Beneficiary Oswego NY

The beneficiary is the person that receives money or some other form of assets, usually when someone dies. The person or person may be named as the beneficiary of a life insurance policy or as a beneficiary of a will or trust.


1 . Local Companies

Northwestern Mutual Financial Network
(315) 343-2323
100 W Utica St
Oswego, NY
Tyler Phillip
(315) 343-1262
27 Gregory St
Oswego, NY
C & R Associates Inc
(315) 342-5513
22 Ohio St
Oswego, NY
Blum Jack
(315) 342-2443
142 W 2nd St
Oswego, NY
Bartlett Insurance
(315) 342-6767
131 W 2nd St
Oswego, NY
State Farm Insurance
(315) 342-3639
142 W Utica St
Oswego, NY
Dial Insurance
(315) 207-0121
65 High Stmfd Ct
Oswego, NY
Allstate Insurance
(315) 343-1262
27 Gregory St
Oswego, NY
Landmark Group
(315) 342-6186
97 W Utica St
Oswego, NY
Daley Brian P Ins
(315) 343-6000
29 W Seneca St
Oswego, NY

2 . Choosing the Beneficiary of Your Life Insurance Policy

Whether you personally take out a life insurance policy or receive one as part of your benefit package at work, it is important to carefully consider who you will choose to receive the proceeds of your life insurance policy upon your death. Many people choose their spouse or their children to be their beneficiaries; some choose charitable organizations and some have even chosen their pets!

Beneficiaries of life insurance policies are able to collect the money without going through probate; the legal process that takes place in court before the estate can be divided. Beneficiaries of life insurance policies only have the life insurance company to deal with; they don't have to go to court at all. Beneficiaries of life insurance policies can often receive the proceeds of the policy within 3 or 4 weeks; assuming all the paperwork is in order and the life insurance company has received all the requested documentation.

Once you do choose the beneficiary of your life insurance policy, it's important to keep this information up-to-date, as circumstances in your life may change and you may want to change the beneficiary. This is easy to do; you simply fill out another form and send it to the life insurance company or give it to the benefits director at your place of employment.

3 . Choosing More than One Beneficiary

You want to make sure that the people you intend to receive your life insurance proceeds after your death are indeed the ones that receive the money. You can choose multiple beneficiaries; in fact, this is preferable to simply choosing one beneficiary and then asking that person to see to it that others get a portion of the proceeds. By choosing all your beneficiaries yourself, you can be assured that your life insurance proceeds will be distributed in exactly the way that you want them to be.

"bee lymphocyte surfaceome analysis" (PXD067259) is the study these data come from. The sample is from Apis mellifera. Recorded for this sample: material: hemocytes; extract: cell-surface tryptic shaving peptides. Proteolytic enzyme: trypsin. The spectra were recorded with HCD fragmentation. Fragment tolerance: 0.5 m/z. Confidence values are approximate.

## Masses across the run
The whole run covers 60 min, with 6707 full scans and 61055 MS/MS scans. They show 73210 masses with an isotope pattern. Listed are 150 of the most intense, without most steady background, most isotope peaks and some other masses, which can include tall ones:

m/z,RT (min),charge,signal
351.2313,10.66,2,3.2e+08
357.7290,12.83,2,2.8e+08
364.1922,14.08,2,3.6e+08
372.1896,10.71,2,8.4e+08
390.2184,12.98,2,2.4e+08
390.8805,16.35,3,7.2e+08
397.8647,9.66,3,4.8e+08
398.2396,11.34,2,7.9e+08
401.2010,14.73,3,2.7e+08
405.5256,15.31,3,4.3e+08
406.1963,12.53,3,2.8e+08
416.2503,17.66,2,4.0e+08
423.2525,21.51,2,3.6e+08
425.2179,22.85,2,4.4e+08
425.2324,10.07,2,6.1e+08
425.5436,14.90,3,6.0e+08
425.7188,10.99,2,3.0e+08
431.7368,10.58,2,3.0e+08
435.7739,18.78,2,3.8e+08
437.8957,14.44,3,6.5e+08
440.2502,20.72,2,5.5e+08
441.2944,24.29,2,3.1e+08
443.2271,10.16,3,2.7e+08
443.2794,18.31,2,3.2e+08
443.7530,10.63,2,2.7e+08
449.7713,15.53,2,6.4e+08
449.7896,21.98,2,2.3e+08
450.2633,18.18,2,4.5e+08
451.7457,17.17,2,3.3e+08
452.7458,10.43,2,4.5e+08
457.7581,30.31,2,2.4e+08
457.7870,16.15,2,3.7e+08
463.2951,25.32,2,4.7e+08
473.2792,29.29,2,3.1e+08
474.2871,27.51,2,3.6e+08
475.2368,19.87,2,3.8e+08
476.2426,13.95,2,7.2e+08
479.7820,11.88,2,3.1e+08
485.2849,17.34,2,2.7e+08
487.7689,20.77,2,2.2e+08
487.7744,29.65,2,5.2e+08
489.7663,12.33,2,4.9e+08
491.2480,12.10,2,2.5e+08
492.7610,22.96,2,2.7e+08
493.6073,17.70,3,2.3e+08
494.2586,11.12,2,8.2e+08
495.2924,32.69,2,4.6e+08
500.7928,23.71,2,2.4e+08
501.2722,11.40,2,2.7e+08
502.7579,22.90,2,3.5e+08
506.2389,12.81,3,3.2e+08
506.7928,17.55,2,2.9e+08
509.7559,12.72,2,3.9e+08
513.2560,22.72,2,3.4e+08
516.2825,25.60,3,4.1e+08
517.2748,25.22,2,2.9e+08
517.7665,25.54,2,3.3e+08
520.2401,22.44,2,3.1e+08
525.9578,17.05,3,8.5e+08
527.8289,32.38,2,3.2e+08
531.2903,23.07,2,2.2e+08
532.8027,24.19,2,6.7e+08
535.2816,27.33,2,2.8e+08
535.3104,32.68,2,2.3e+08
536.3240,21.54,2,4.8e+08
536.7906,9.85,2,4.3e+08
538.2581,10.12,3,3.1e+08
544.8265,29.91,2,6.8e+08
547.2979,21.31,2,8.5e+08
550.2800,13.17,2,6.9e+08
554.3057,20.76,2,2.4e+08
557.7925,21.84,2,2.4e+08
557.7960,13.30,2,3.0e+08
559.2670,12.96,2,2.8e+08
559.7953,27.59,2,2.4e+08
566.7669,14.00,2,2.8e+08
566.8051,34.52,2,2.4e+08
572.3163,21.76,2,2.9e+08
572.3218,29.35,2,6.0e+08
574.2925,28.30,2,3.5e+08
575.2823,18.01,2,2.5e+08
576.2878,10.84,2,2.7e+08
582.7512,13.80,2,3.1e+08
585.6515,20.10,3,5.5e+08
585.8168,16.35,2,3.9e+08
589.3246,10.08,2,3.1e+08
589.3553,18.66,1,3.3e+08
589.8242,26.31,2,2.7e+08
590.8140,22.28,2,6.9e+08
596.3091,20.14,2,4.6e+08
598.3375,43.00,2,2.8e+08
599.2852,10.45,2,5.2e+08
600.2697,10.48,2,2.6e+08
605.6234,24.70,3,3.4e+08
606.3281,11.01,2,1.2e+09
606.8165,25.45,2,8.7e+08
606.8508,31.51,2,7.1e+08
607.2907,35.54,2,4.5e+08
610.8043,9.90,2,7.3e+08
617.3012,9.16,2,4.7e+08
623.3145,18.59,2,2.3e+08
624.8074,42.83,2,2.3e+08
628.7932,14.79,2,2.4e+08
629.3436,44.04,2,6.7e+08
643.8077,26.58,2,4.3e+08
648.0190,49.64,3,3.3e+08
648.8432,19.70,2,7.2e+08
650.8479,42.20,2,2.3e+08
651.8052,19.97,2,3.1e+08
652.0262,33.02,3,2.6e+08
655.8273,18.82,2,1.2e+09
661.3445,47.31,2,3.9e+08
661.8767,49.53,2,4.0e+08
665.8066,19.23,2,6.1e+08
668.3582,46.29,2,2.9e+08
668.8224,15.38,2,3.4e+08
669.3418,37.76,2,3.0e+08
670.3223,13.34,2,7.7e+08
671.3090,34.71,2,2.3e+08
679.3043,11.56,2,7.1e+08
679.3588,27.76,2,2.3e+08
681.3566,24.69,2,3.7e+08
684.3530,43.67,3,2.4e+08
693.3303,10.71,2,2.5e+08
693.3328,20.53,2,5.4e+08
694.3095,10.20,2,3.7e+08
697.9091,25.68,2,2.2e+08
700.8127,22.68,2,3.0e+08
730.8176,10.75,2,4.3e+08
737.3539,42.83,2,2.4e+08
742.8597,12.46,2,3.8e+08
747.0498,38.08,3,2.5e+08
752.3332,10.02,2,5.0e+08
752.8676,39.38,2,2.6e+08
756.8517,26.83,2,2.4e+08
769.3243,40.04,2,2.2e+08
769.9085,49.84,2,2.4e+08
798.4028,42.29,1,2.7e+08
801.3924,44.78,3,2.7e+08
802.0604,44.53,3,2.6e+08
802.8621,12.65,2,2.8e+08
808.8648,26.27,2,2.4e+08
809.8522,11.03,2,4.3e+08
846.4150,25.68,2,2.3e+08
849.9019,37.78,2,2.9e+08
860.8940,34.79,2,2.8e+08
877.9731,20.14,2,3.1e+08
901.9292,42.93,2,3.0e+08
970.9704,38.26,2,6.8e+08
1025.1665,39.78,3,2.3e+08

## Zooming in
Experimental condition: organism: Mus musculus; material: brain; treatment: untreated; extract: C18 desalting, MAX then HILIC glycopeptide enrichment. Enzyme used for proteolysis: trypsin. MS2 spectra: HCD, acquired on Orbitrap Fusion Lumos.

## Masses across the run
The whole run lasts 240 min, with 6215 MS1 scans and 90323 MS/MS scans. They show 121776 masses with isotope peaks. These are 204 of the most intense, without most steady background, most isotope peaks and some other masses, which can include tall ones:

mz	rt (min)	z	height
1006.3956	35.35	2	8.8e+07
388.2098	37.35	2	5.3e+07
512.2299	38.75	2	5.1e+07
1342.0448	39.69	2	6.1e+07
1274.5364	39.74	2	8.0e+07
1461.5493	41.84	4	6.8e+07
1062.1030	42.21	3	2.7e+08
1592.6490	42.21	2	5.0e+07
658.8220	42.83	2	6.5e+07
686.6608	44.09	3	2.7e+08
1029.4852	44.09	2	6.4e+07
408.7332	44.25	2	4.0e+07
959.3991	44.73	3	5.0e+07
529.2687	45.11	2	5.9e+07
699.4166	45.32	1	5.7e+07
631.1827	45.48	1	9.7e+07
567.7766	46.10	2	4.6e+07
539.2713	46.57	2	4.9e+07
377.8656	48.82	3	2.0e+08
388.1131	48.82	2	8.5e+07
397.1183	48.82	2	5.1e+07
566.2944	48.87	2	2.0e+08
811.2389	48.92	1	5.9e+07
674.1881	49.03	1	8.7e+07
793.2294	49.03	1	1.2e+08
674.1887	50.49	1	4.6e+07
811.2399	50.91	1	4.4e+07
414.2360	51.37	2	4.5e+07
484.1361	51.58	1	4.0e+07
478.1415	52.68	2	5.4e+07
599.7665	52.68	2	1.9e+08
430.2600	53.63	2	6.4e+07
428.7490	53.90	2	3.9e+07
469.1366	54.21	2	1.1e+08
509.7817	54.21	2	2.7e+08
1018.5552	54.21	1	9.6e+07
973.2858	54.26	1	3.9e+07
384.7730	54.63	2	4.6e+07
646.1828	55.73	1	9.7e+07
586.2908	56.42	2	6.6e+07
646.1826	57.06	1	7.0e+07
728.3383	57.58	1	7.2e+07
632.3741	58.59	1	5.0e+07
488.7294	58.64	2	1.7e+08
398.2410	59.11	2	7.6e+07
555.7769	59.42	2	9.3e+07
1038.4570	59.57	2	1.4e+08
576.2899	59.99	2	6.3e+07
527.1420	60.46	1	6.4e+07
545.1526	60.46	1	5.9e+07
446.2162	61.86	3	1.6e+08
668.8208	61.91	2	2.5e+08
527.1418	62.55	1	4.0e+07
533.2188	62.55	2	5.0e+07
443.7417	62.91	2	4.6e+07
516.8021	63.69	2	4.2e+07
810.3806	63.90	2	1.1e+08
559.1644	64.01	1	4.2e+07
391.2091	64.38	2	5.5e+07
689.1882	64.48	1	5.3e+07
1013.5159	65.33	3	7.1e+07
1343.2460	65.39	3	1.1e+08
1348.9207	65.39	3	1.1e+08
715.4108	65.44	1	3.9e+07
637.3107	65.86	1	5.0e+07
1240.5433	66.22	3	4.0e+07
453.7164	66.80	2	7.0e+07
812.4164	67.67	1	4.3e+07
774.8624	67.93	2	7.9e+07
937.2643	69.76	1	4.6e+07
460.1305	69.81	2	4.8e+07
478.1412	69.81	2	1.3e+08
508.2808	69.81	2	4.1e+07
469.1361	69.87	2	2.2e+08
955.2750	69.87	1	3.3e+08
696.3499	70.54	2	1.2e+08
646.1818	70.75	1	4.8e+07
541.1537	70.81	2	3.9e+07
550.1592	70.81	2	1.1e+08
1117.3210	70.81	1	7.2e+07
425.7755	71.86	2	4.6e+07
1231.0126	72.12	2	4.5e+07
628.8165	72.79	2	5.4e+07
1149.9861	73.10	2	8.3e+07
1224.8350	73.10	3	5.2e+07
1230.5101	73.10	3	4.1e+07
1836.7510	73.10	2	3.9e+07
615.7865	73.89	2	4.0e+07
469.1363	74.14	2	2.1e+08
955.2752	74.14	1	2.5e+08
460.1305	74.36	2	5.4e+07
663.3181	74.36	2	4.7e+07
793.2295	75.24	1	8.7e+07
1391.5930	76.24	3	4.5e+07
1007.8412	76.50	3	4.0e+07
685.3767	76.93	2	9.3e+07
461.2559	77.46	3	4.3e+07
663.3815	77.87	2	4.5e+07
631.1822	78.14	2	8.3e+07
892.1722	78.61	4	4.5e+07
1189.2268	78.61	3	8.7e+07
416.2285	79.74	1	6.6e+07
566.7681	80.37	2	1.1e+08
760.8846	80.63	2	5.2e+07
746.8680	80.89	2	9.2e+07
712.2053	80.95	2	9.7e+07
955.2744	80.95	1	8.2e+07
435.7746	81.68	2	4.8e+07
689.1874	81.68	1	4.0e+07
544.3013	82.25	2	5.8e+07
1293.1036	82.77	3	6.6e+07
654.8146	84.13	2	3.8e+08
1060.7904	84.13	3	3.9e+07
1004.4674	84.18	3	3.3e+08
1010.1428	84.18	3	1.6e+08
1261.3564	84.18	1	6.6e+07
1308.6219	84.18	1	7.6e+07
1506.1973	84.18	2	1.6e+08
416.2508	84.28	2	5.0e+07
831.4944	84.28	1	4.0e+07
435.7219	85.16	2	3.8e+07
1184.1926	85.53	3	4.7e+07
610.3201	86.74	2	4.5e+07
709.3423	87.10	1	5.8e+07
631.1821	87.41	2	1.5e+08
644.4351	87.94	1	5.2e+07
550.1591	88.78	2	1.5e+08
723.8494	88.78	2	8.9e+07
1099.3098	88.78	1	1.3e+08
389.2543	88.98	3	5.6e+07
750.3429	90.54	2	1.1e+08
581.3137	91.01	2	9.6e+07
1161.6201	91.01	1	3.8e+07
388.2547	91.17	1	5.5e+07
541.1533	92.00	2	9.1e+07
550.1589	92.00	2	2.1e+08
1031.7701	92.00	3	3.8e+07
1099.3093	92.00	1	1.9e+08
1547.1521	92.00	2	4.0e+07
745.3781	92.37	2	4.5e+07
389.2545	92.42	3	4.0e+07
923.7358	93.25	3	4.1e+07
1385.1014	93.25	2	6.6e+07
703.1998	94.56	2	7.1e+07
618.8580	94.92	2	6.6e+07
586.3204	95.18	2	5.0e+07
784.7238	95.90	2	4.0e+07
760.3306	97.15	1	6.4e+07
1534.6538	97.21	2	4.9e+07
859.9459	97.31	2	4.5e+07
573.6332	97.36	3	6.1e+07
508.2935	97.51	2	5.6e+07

When you name more than one person as beneficiary to your life insurance policy, it is important that you ascertain which percentage of the proceeds should go to which individual. For example, you may have 2 children that you want to equally share the proceeds; in this case, you would allocate 50% to one child and 50% to the other. However, there may be a spouse that you would like to allocate 50% to and then equally divide the other 50% to both children, which would mean that you would allocate 50% to your spouse and then 25% to each of your children.

You should be very specific when allocating the proceeds of your life insurance policy to your beneficiaries. Whether you have 2 or 10 beneficiaries, by allocating a certain percentage to each one, there will be no question as to your intentions. The life insurance company will pay the claim as it is written and it is up to you to make sure that that accurately reflects your intentions.

Keep in mind that if you don't designate a certain percentage of your life insurance proceeds to go to each beneficiary, your life insurance company will likely distribute the proceeds equally. This is important to know because if you intend for 10% of your insurance proceeds to go to your church or a charitable organization and the rest to your spouse or child, you must put that in writing or all beneficiaries will share equally.

4 . Changing Your Beneficiary

This step is sadly overlooked far too often by people who think they have years left to live and will "get around" to it. However, as stated above, your life insurance company will distribute the proceeds of your policy the way that you have instructed them to; not the way that you intended to instruct them. You should make it a habit to go over any beneficiary designations that you have once a year to make sure that the way it is on paper is still the way that you want your proceeds to be divided in the event of your death.

If you should change your mind about naming someone as beneficiary of your life insurance policy, you don't have to worry that they may be contacted. You simply fill out a new beneficiary designation form, make a copy for your records and see that the appropriate person or agency receives the form. You should never designate someone as a beneficiary because you feel pressured to or keep someone as your beneficiary when you have moved on.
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